• Expect that within its capacity and policies, a hospital will make reasonable response to patient requests for appropriate and medically indicated care and services. The hospital must provide evaluation, service, and/or referral as indicated by the urgency of the case. When medically appropriate and legally permissible, or when patients have so requested, patients may be transferred to another facility. The institution to which a patient is being transferred to must first have accepted the patient for transfer. The patient also must have the benefit of complete information and explanation concerning the need for, risks, benefits, and alternatives to such a transfer.
  • Ask and be told of the existence of any business relationship among the hospital, educational institutions, other health care providers, and/or payers that may influence the patient's treatment and care.
  • Consent to or decline to participate in proposed research studies or human experimentation or to have those studies fully explained before they consent. A patient who declines to participate in research or experimentation is still entitled to the most effective care that the hospital can otherwise provide.
  • Expect reasonable continuity of care and to be informed by providers and other caregivers of available and realistic patient care options when hospital care is no longer appropriate.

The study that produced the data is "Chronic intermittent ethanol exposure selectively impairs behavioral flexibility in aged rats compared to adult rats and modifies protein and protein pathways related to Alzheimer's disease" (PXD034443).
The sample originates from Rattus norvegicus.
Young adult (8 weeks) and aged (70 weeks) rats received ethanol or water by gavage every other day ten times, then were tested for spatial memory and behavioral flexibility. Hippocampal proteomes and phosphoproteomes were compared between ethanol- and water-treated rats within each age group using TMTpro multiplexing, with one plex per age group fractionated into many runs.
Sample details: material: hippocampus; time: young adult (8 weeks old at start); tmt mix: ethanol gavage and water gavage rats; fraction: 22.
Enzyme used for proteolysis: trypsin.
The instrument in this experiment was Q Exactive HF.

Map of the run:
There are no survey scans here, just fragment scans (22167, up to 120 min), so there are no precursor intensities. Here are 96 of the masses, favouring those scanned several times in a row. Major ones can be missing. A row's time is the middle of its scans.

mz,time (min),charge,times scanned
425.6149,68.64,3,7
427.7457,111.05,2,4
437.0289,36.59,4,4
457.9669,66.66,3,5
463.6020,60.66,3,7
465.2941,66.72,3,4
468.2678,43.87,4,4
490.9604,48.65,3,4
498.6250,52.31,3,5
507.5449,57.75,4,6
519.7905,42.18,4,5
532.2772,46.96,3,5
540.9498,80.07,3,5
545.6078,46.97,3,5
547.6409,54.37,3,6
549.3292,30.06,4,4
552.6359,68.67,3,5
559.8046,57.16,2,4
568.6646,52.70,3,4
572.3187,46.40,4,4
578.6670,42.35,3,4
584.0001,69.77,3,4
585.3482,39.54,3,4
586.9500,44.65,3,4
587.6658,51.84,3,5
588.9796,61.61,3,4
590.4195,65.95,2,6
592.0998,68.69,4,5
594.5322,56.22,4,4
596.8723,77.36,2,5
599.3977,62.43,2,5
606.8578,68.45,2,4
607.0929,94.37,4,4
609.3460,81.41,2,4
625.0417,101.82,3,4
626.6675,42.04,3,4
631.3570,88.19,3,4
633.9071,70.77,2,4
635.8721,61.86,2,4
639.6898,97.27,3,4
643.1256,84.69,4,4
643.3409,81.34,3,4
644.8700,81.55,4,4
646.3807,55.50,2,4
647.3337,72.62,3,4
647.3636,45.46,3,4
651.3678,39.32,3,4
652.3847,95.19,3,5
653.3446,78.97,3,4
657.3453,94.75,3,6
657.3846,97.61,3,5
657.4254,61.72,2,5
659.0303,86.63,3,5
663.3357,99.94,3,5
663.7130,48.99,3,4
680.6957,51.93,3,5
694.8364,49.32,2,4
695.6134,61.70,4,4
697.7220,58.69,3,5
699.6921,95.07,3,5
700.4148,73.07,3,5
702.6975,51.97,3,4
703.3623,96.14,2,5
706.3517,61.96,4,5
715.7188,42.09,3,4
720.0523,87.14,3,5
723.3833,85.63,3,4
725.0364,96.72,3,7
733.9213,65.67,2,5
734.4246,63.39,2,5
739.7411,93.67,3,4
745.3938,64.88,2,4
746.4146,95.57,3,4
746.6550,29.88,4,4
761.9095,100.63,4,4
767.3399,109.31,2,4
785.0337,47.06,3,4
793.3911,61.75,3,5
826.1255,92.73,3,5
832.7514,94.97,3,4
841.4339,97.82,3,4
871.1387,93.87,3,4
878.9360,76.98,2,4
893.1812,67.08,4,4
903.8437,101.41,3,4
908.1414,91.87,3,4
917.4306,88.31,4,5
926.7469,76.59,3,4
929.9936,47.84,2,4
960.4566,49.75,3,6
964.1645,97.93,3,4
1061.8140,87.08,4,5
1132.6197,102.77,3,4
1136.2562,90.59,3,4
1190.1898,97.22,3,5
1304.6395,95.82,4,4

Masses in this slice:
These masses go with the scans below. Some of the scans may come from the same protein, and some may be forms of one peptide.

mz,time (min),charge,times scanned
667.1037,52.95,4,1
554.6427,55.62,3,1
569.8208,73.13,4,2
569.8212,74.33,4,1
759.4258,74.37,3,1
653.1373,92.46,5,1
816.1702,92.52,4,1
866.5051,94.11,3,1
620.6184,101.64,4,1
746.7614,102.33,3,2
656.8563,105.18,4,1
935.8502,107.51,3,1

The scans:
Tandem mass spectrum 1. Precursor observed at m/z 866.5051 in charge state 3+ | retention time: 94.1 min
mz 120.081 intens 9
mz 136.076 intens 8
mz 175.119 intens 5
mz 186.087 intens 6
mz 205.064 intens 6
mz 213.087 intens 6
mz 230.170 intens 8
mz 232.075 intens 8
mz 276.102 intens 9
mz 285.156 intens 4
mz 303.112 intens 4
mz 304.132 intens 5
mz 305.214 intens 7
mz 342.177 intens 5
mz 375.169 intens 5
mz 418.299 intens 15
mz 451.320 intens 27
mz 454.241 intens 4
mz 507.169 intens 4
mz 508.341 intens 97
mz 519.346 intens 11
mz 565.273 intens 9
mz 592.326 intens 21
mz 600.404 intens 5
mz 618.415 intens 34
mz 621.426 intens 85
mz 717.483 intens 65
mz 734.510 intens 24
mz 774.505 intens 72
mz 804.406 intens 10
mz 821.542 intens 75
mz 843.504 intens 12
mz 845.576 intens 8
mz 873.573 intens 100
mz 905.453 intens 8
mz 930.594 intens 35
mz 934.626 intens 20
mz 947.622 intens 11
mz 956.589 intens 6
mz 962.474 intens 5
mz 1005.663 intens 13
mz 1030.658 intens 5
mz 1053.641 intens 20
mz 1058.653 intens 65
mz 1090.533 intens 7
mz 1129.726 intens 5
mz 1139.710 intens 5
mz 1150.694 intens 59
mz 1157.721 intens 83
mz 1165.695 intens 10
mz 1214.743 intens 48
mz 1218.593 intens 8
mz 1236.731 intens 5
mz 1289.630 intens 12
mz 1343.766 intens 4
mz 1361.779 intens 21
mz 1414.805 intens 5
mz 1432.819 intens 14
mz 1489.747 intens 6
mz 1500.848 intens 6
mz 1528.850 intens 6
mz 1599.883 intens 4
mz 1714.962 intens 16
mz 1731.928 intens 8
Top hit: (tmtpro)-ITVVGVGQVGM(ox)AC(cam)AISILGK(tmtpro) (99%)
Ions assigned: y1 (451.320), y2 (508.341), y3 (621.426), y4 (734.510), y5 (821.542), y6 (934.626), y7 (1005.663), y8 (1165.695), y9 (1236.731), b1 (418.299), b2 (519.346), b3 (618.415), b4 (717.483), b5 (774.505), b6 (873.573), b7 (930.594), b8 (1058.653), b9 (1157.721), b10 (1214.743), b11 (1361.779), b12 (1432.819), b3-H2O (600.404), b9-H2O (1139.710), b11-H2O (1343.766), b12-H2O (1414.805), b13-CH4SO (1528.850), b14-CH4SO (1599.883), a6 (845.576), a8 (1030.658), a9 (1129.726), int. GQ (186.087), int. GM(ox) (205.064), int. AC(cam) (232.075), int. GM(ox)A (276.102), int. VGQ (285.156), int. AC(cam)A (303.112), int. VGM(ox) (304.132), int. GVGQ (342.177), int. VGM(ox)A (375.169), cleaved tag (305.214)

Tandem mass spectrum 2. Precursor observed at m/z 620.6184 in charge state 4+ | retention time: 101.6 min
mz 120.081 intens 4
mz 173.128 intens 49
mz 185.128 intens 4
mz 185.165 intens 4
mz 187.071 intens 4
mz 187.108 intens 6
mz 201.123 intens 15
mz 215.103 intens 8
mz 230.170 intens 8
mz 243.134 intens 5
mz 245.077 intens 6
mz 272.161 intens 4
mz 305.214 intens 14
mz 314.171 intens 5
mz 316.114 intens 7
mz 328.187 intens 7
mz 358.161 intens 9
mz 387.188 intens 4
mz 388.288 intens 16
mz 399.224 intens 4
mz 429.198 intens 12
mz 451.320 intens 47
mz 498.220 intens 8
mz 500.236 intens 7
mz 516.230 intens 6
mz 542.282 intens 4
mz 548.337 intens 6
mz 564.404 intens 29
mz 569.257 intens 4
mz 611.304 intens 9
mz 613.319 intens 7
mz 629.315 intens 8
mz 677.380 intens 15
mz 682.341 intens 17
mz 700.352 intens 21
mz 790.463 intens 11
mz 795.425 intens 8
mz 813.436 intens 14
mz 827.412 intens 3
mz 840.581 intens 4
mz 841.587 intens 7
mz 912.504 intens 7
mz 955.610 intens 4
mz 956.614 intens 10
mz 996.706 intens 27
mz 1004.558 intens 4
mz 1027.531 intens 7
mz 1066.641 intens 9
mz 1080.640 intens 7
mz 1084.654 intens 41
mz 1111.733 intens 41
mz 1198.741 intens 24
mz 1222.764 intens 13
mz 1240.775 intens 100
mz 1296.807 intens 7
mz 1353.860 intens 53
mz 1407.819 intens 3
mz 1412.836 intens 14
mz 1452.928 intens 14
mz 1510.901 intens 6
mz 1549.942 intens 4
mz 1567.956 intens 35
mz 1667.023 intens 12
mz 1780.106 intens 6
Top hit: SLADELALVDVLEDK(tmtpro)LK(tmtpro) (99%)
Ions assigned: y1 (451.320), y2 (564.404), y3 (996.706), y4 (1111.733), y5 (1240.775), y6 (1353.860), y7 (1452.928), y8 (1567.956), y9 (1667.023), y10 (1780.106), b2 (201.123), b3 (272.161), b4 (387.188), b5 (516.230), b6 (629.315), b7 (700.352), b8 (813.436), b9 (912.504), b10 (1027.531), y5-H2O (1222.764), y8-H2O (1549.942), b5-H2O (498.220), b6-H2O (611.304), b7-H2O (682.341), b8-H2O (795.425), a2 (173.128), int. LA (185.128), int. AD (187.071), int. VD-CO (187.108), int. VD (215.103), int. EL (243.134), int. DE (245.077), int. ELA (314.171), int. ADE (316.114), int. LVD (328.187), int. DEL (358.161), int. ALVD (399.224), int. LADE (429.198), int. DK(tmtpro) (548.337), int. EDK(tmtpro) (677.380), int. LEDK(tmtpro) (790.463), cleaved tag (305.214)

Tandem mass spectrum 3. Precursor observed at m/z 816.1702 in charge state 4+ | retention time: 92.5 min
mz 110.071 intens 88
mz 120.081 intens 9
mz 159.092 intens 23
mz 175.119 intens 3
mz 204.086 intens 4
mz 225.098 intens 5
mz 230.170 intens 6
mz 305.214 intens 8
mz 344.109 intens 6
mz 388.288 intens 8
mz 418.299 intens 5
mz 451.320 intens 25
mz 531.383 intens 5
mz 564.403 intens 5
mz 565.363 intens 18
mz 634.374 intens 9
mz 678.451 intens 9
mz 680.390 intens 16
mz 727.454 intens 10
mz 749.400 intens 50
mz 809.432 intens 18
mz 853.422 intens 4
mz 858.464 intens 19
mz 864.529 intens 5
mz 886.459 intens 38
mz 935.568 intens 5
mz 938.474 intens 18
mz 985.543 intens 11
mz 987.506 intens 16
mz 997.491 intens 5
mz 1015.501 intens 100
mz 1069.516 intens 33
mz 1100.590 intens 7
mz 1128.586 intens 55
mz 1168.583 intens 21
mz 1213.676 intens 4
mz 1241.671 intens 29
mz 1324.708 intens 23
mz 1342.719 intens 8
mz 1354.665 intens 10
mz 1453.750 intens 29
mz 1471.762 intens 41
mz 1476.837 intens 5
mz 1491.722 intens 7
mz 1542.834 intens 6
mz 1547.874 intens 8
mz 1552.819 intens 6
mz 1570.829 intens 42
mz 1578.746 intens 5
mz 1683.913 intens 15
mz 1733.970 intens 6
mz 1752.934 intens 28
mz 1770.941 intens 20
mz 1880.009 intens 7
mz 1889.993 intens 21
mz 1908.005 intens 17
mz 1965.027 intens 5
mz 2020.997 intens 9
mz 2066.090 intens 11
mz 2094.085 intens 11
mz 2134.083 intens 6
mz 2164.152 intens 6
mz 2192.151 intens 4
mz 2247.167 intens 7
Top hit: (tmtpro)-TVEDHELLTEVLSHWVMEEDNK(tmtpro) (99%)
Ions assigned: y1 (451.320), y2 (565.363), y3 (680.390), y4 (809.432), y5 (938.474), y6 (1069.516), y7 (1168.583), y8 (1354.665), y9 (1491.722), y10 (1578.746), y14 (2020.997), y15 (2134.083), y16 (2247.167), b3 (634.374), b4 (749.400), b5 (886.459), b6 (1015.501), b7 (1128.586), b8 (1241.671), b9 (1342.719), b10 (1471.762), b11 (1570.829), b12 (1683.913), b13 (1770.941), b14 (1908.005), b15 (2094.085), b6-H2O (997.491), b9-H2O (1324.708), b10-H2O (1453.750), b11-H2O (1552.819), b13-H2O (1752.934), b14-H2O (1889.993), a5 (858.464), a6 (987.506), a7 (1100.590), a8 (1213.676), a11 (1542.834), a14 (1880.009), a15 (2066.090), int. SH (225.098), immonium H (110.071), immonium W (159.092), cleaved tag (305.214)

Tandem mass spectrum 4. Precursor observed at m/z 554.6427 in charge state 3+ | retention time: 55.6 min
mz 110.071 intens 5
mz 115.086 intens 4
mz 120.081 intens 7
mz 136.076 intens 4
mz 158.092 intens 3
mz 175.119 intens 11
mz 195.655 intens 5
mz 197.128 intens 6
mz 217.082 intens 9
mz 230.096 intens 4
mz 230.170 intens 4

• Be informed of hospital policies and practices that relate to patient care treatment, and responsibilities. The patient has the right to be informed of available resources for resolving disputes, grievances, and conflicts, such as ethics committees, patient representatives, or other mechanisms available in the institution. The patient has the right to be informed of the hospital's charges for services and available payment methods.


Patients have the responsibility to:

  • Provide information about past illnesses, hospitalizations, medications, and other health-related matters.
  • Request additional information or clarification about their health status or treatment when they do not fully understand the current information or instructions.
  • Make sure that the health care institution has a copy of their written advance directive if they have one.
  • Inform their providers and other caregivers if they anticipate problems in following prescribed treatment.
  • Be aware that the hospital has to be reasonably efficient and equitable in providing care to other patients and the community. The hospital's rules and regulations are designed to help the hospital meet this obligation.
  • Be considerate of and make reasonable accommodations to the needs of the hospital, other patients, medical staff, and hospital employees.
  • Be accountable to their behaviors towards the healthcare system staff, unless unable to control their behaviors due to medical condition. Patients shall refrain from behaviors that are aggressive, hostile, and sexually inappropriate. Examples include actual or threats of verbal abuse, physical attacks, and indecent exposure.
  • Provide necessary information for insurance claims and for working with the hospital as needed to make payment arrangements.
  • Recognize the impact of their lifestyles on their personal health. A patient's health depends on much more than healthcare services.
  • Report any unexpected or sudden changes in their condition.
  • Assure that the financial obligations of their health care are fulfilled as promptly as possible.